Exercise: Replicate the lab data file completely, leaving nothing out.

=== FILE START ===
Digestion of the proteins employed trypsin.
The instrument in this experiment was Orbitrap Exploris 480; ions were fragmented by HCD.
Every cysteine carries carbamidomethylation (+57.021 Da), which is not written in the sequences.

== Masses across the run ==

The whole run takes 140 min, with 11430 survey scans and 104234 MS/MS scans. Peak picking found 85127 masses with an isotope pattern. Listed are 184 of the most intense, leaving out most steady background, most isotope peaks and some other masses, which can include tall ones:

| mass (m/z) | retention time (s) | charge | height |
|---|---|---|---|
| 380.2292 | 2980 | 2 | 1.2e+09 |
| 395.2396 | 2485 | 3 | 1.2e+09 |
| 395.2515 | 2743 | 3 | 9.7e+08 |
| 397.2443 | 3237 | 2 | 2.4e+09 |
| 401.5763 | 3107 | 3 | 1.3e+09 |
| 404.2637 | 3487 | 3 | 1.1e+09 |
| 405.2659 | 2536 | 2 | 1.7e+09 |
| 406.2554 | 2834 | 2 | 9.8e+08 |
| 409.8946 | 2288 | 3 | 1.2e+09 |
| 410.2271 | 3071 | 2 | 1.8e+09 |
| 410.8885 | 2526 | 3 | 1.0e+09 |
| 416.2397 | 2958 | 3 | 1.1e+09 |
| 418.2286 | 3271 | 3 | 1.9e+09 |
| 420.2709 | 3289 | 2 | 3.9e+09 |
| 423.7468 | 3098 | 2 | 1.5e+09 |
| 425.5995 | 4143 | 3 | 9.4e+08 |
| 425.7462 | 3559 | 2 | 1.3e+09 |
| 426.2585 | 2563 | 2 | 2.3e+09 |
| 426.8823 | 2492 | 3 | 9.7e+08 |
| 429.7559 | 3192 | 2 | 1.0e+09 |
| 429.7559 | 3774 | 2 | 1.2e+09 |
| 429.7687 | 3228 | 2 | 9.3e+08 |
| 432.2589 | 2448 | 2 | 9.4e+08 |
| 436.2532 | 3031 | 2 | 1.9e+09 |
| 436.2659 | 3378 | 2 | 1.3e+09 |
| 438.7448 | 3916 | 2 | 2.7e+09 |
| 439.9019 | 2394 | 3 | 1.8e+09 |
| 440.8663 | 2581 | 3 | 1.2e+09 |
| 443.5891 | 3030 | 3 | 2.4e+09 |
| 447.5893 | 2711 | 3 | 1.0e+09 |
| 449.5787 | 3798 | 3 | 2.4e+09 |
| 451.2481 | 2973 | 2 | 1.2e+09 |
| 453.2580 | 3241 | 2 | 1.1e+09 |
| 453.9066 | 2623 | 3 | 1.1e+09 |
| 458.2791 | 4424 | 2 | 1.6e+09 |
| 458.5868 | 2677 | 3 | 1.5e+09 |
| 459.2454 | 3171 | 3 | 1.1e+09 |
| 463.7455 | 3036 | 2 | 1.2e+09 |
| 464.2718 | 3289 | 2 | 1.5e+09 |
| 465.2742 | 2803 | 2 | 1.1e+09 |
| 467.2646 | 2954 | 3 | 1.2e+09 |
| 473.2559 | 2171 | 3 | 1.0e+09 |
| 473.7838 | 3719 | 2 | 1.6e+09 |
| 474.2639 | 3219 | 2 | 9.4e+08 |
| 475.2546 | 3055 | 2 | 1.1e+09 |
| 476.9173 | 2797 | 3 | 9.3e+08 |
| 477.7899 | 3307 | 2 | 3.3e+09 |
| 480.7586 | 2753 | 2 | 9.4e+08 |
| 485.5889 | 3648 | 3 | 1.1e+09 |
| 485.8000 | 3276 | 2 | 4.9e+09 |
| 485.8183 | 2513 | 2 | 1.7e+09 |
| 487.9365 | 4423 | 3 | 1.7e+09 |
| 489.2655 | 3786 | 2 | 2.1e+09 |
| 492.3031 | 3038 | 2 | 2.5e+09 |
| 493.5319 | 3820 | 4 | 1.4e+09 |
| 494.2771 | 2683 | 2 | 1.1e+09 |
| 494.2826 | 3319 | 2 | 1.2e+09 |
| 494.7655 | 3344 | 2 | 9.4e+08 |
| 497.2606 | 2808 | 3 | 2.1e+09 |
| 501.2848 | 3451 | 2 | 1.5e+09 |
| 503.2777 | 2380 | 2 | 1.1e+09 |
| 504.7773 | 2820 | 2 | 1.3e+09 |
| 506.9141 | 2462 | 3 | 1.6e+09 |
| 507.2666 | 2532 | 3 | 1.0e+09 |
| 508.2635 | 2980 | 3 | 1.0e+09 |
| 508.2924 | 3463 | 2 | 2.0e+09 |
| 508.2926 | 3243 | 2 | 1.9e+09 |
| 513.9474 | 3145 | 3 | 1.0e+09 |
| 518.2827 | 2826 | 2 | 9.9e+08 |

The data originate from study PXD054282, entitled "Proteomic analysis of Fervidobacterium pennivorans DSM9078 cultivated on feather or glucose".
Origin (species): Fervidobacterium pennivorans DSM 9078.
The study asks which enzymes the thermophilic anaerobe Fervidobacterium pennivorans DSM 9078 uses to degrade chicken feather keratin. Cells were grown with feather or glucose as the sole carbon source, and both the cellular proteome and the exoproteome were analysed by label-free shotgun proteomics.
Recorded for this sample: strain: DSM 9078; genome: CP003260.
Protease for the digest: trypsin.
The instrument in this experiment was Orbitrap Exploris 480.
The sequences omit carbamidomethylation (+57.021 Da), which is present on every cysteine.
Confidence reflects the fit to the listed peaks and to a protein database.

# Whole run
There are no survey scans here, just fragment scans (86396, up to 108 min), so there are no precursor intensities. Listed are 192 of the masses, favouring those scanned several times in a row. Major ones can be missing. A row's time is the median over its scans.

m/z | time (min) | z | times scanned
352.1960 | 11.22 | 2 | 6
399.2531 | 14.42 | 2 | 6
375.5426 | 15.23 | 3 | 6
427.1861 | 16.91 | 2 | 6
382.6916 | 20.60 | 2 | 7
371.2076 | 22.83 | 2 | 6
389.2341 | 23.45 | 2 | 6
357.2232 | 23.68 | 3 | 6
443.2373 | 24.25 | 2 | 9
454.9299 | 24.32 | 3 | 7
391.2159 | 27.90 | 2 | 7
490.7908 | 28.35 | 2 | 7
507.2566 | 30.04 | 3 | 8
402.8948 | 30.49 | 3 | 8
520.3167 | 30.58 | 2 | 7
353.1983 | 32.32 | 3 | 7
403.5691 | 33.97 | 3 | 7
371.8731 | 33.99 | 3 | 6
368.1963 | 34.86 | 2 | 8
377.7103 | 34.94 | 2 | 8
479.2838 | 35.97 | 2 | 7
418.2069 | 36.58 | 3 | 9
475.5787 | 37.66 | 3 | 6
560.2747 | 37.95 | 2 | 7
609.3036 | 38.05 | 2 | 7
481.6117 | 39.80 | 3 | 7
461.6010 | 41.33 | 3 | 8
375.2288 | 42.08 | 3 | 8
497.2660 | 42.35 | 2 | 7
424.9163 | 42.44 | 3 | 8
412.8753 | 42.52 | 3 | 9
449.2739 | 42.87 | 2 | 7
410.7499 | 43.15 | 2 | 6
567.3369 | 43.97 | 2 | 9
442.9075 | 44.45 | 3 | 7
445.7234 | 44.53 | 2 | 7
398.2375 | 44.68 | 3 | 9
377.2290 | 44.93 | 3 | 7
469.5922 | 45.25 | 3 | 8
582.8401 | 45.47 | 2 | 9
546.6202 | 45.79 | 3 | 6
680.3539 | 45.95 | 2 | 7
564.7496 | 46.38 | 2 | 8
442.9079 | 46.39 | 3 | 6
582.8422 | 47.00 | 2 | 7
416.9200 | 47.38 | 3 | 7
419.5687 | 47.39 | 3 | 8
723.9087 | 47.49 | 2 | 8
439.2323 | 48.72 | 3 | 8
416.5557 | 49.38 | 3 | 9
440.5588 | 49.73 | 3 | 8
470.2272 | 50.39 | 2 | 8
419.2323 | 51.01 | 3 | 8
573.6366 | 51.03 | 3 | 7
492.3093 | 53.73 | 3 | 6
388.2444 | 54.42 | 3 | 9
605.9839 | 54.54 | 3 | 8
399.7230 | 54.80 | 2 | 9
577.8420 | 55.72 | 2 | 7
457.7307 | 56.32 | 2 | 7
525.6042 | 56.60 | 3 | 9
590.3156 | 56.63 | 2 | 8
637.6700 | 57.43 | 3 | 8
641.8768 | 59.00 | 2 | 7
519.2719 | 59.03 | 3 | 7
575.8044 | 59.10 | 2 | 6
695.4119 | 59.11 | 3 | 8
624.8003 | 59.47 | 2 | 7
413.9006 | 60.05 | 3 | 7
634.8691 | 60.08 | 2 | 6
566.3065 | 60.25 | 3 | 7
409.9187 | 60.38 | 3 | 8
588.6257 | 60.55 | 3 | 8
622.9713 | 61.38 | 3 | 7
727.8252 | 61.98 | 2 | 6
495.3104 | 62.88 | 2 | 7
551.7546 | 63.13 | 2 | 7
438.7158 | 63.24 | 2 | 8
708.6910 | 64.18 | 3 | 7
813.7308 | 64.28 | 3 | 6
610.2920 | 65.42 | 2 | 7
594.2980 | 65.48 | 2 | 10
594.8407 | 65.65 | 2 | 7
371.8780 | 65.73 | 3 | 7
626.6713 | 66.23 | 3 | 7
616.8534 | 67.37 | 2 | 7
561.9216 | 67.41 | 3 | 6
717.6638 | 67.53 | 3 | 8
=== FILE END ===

Digestion of the proteins employed trypsin.
The instrument in this experiment was Orbitrap Exploris 480; ions were fragmented by HCD.
Every cysteine carries carbamidomethylation (+57.021 Da), which is not written in the sequences.

== Masses across the run ==

The whole run takes 140 min, with 11430 survey scans and 104234 MS/MS scans. Peak picking found 85127 masses with an isotope pattern. Listed are 184 of the most intense, leaving out most steady background, most isotope peaks and some other masses, which can include tall ones:

| mass (m/z) | retention time (s) | charge | height |
|---|---|---|---|
| 380.2292 | 2980 | 2 | 1.2e+09 |
| 395.2396 | 2485 | 3 | 1.2e+09 |
| 395.2515 | 2743 | 3 | 9.7e+08 |
| 397.2443 | 3237 | 2 | 2.4e+09 |
| 401.5763 | 3107 | 3 | 1.3e+09 |
| 404.2637 | 3487 | 3 | 1.1e+09 |
| 405.2659 | 2536 | 2 | 1.7e+09 |
| 406.2554 | 2834 | 2 | 9.8e+08 |
| 409.8946 | 2288 | 3 | 1.2e+09 |
| 410.2271 | 3071 | 2 | 1.8e+09 |
| 410.8885 | 2526 | 3 | 1.0e+09 |
| 416.2397 | 2958 | 3 | 1.1e+09 |
| 418.2286 | 3271 | 3 | 1.9e+09 |
| 420.2709 | 3289 | 2 | 3.9e+09 |
| 423.7468 | 3098 | 2 | 1.5e+09 |
| 425.5995 | 4143 | 3 | 9.4e+08 |
| 425.7462 | 3559 | 2 | 1.3e+09 |
| 426.2585 | 2563 | 2 | 2.3e+09 |
| 426.8823 | 2492 | 3 | 9.7e+08 |
| 429.7559 | 3192 | 2 | 1.0e+09 |
| 429.7559 | 3774 | 2 | 1.2e+09 |
| 429.7687 | 3228 | 2 | 9.3e+08 |
| 432.2589 | 2448 | 2 | 9.4e+08 |
| 436.2532 | 3031 | 2 | 1.9e+09 |
| 436.2659 | 3378 | 2 | 1.3e+09 |
| 438.7448 | 3916 | 2 | 2.7e+09 |
| 439.9019 | 2394 | 3 | 1.8e+09 |
| 440.8663 | 2581 | 3 | 1.2e+09 |
| 443.5891 | 3030 | 3 | 2.4e+09 |
| 447.5893 | 2711 | 3 | 1.0e+09 |
| 449.5787 | 3798 | 3 | 2.4e+09 |
| 451.2481 | 2973 | 2 | 1.2e+09 |
| 453.2580 | 3241 | 2 | 1.1e+09 |
| 453.9066 | 2623 | 3 | 1.1e+09 |
| 458.2791 | 4424 | 2 | 1.6e+09 |
| 458.5868 | 2677 | 3 | 1.5e+09 |
| 459.2454 | 3171 | 3 | 1.1e+09 |
| 463.7455 | 3036 | 2 | 1.2e+09 |
| 464.2718 | 3289 | 2 | 1.5e+09 |
| 465.2742 | 2803 | 2 | 1.1e+09 |
| 467.2646 | 2954 | 3 | 1.2e+09 |
| 473.2559 | 2171 | 3 | 1.0e+09 |
| 473.7838 | 3719 | 2 | 1.6e+09 |
| 474.2639 | 3219 | 2 | 9.4e+08 |
| 475.2546 | 3055 | 2 | 1.1e+09 |
| 476.9173 | 2797 | 3 | 9.3e+08 |
| 477.7899 | 3307 | 2 | 3.3e+09 |
| 480.7586 | 2753 | 2 | 9.4e+08 |
| 485.5889 | 3648 | 3 | 1.1e+09 |
| 485.8000 | 3276 | 2 | 4.9e+09 |
| 485.8183 | 2513 | 2 | 1.7e+09 |
| 487.9365 | 4423 | 3 | 1.7e+09 |
| 489.2655 | 3786 | 2 | 2.1e+09 |
| 492.3031 | 3038 | 2 | 2.5e+09 |
| 493.5319 | 3820 | 4 | 1.4e+09 |
| 494.2771 | 2683 | 2 | 1.1e+09 |
| 494.2826 | 3319 | 2 | 1.2e+09 |
| 494.7655 | 3344 | 2 | 9.4e+08 |
| 497.2606 | 2808 | 3 | 2.1e+09 |
| 501.2848 | 3451 | 2 | 1.5e+09 |
| 503.2777 | 2380 | 2 | 1.1e+09 |
| 504.7773 | 2820 | 2 | 1.3e+09 |
| 506.9141 | 2462 | 3 | 1.6e+09 |
| 507.2666 | 2532 | 3 | 1.0e+09 |
| 508.2635 | 2980 | 3 | 1.0e+09 |
| 508.2924 | 3463 | 2 | 2.0e+09 |
| 508.2926 | 3243 | 2 | 1.9e+09 |
| 513.9474 | 3145 | 3 | 1.0e+09 |
| 518.2827 | 2826 | 2 | 9.9e+08 |

The data originate from study PXD054282, entitled "Proteomic analysis of Fervidobacterium pennivorans DSM9078 cultivated on feather or glucose".
Origin (species): Fervidobacterium pennivorans DSM 9078.
The study asks which enzymes the thermophilic anaerobe Fervidobacterium pennivorans DSM 9078 uses to degrade chicken feather keratin. Cells were grown with feather or glucose as the sole carbon source, and both the cellular proteome and the exoproteome were analysed by label-free shotgun proteomics.
Recorded for this sample: strain: DSM 9078; genome: CP003260.
Protease for the digest: trypsin.
The instrument in this experiment was Orbitrap Exploris 480.
The sequences omit carbamidomethylation (+57.021 Da), which is present on every cysteine.
Confidence reflects the fit to the listed peaks and to a protein database.

# Whole run
There are no survey scans here, just fragment scans (86396, up to 108 min), so there are no precursor intensities. Listed are 192 of the masses, favouring those scanned several times in a row. Major ones can be missing. A row's time is the median over its scans.

m/z | time (min) | z | times scanned
352.1960 | 11.22 | 2 | 6
399.2531 | 14.42 | 2 | 6
375.5426 | 15.23 | 3 | 6
427.1861 | 16.91 | 2 | 6
382.6916 | 20.60 | 2 | 7
371.2076 | 22.83 | 2 | 6
389.2341 | 23.45 | 2 | 6
357.2232 | 23.68 | 3 | 6
443.2373 | 24.25 | 2 | 9
454.9299 | 24.32 | 3 | 7
391.2159 | 27.90 | 2 | 7
490.7908 | 28.35 | 2 | 7
507.2566 | 30.04 | 3 | 8
402.8948 | 30.49 | 3 | 8
520.3167 | 30.58 | 2 | 7
353.1983 | 32.32 | 3 | 7
403.5691 | 33.97 | 3 | 7
371.8731 | 33.99 | 3 | 6
368.1963 | 34.86 | 2 | 8
377.7103 | 34.94 | 2 | 8
479.2838 | 35.97 | 2 | 7
418.2069 | 36.58 | 3 | 9
475.5787 | 37.66 | 3 | 6
560.2747 | 37.95 | 2 | 7
609.3036 | 38.05 | 2 | 7
481.6117 | 39.80 | 3 | 7
461.6010 | 41.33 | 3 | 8
375.2288 | 42.08 | 3 | 8
497.2660 | 42.35 | 2 | 7
424.9163 | 42.44 | 3 | 8
412.8753 | 42.52 | 3 | 9
449.2739 | 42.87 | 2 | 7
410.7499 | 43.15 | 2 | 6
567.3369 | 43.97 | 2 | 9
442.9075 | 44.45 | 3 | 7
445.7234 | 44.53 | 2 | 7
398.2375 | 44.68 | 3 | 9
377.2290 | 44.93 | 3 | 7
469.5922 | 45.25 | 3 | 8
582.8401 | 45.47 | 2 | 9
546.6202 | 45.79 | 3 | 6
680.3539 | 45.95 | 2 | 7
564.7496 | 46.38 | 2 | 8
442.9079 | 46.39 | 3 | 6
582.8422 | 47.00 | 2 | 7
416.9200 | 47.38 | 3 | 7
419.5687 | 47.39 | 3 | 8
723.9087 | 47.49 | 2 | 8
439.2323 | 48.72 | 3 | 8
416.5557 | 49.38 | 3 | 9
440.5588 | 49.73 | 3 | 8
470.2272 | 50.39 | 2 | 8
419.2323 | 51.01 | 3 | 8
573.6366 | 51.03 | 3 | 7
492.3093 | 53.73 | 3 | 6
388.2444 | 54.42 | 3 | 9
605.9839 | 54.54 | 3 | 8
399.7230 | 54.80 | 2 | 9
577.8420 | 55.72 | 2 | 7
457.7307 | 56.32 | 2 | 7
525.6042 | 56.60 | 3 | 9
590.3156 | 56.63 | 2 | 8
637.6700 | 57.43 | 3 | 8
641.8768 | 59.00 | 2 | 7
519.2719 | 59.03 | 3 | 7
575.8044 | 59.10 | 2 | 6
695.4119 | 59.11 | 3 | 8
624.8003 | 59.47 | 2 | 7
413.9006 | 60.05 | 3 | 7
634.8691 | 60.08 | 2 | 6
566.3065 | 60.25 | 3 | 7
409.9187 | 60.38 | 3 | 8
588.6257 | 60.55 | 3 | 8
622.9713 | 61.38 | 3 | 7
727.8252 | 61.98 | 2 | 6
495.3104 | 62.88 | 2 | 7
551.7546 | 63.13 | 2 | 7
438.7158 | 63.24 | 2 | 8
708.6910 | 64.18 | 3 | 7
813.7308 | 64.28 | 3 | 6
610.2920 | 65.42 | 2 | 7
594.2980 | 65.48 | 2 | 10
594.8407 | 65.65 | 2 | 7
371.8780 | 65.73 | 3 | 7
626.6713 | 66.23 | 3 | 7
616.8534 | 67.37 | 2 | 7
561.9216 | 67.41 | 3 | 6
717.6638 | 67.53 | 3 | 8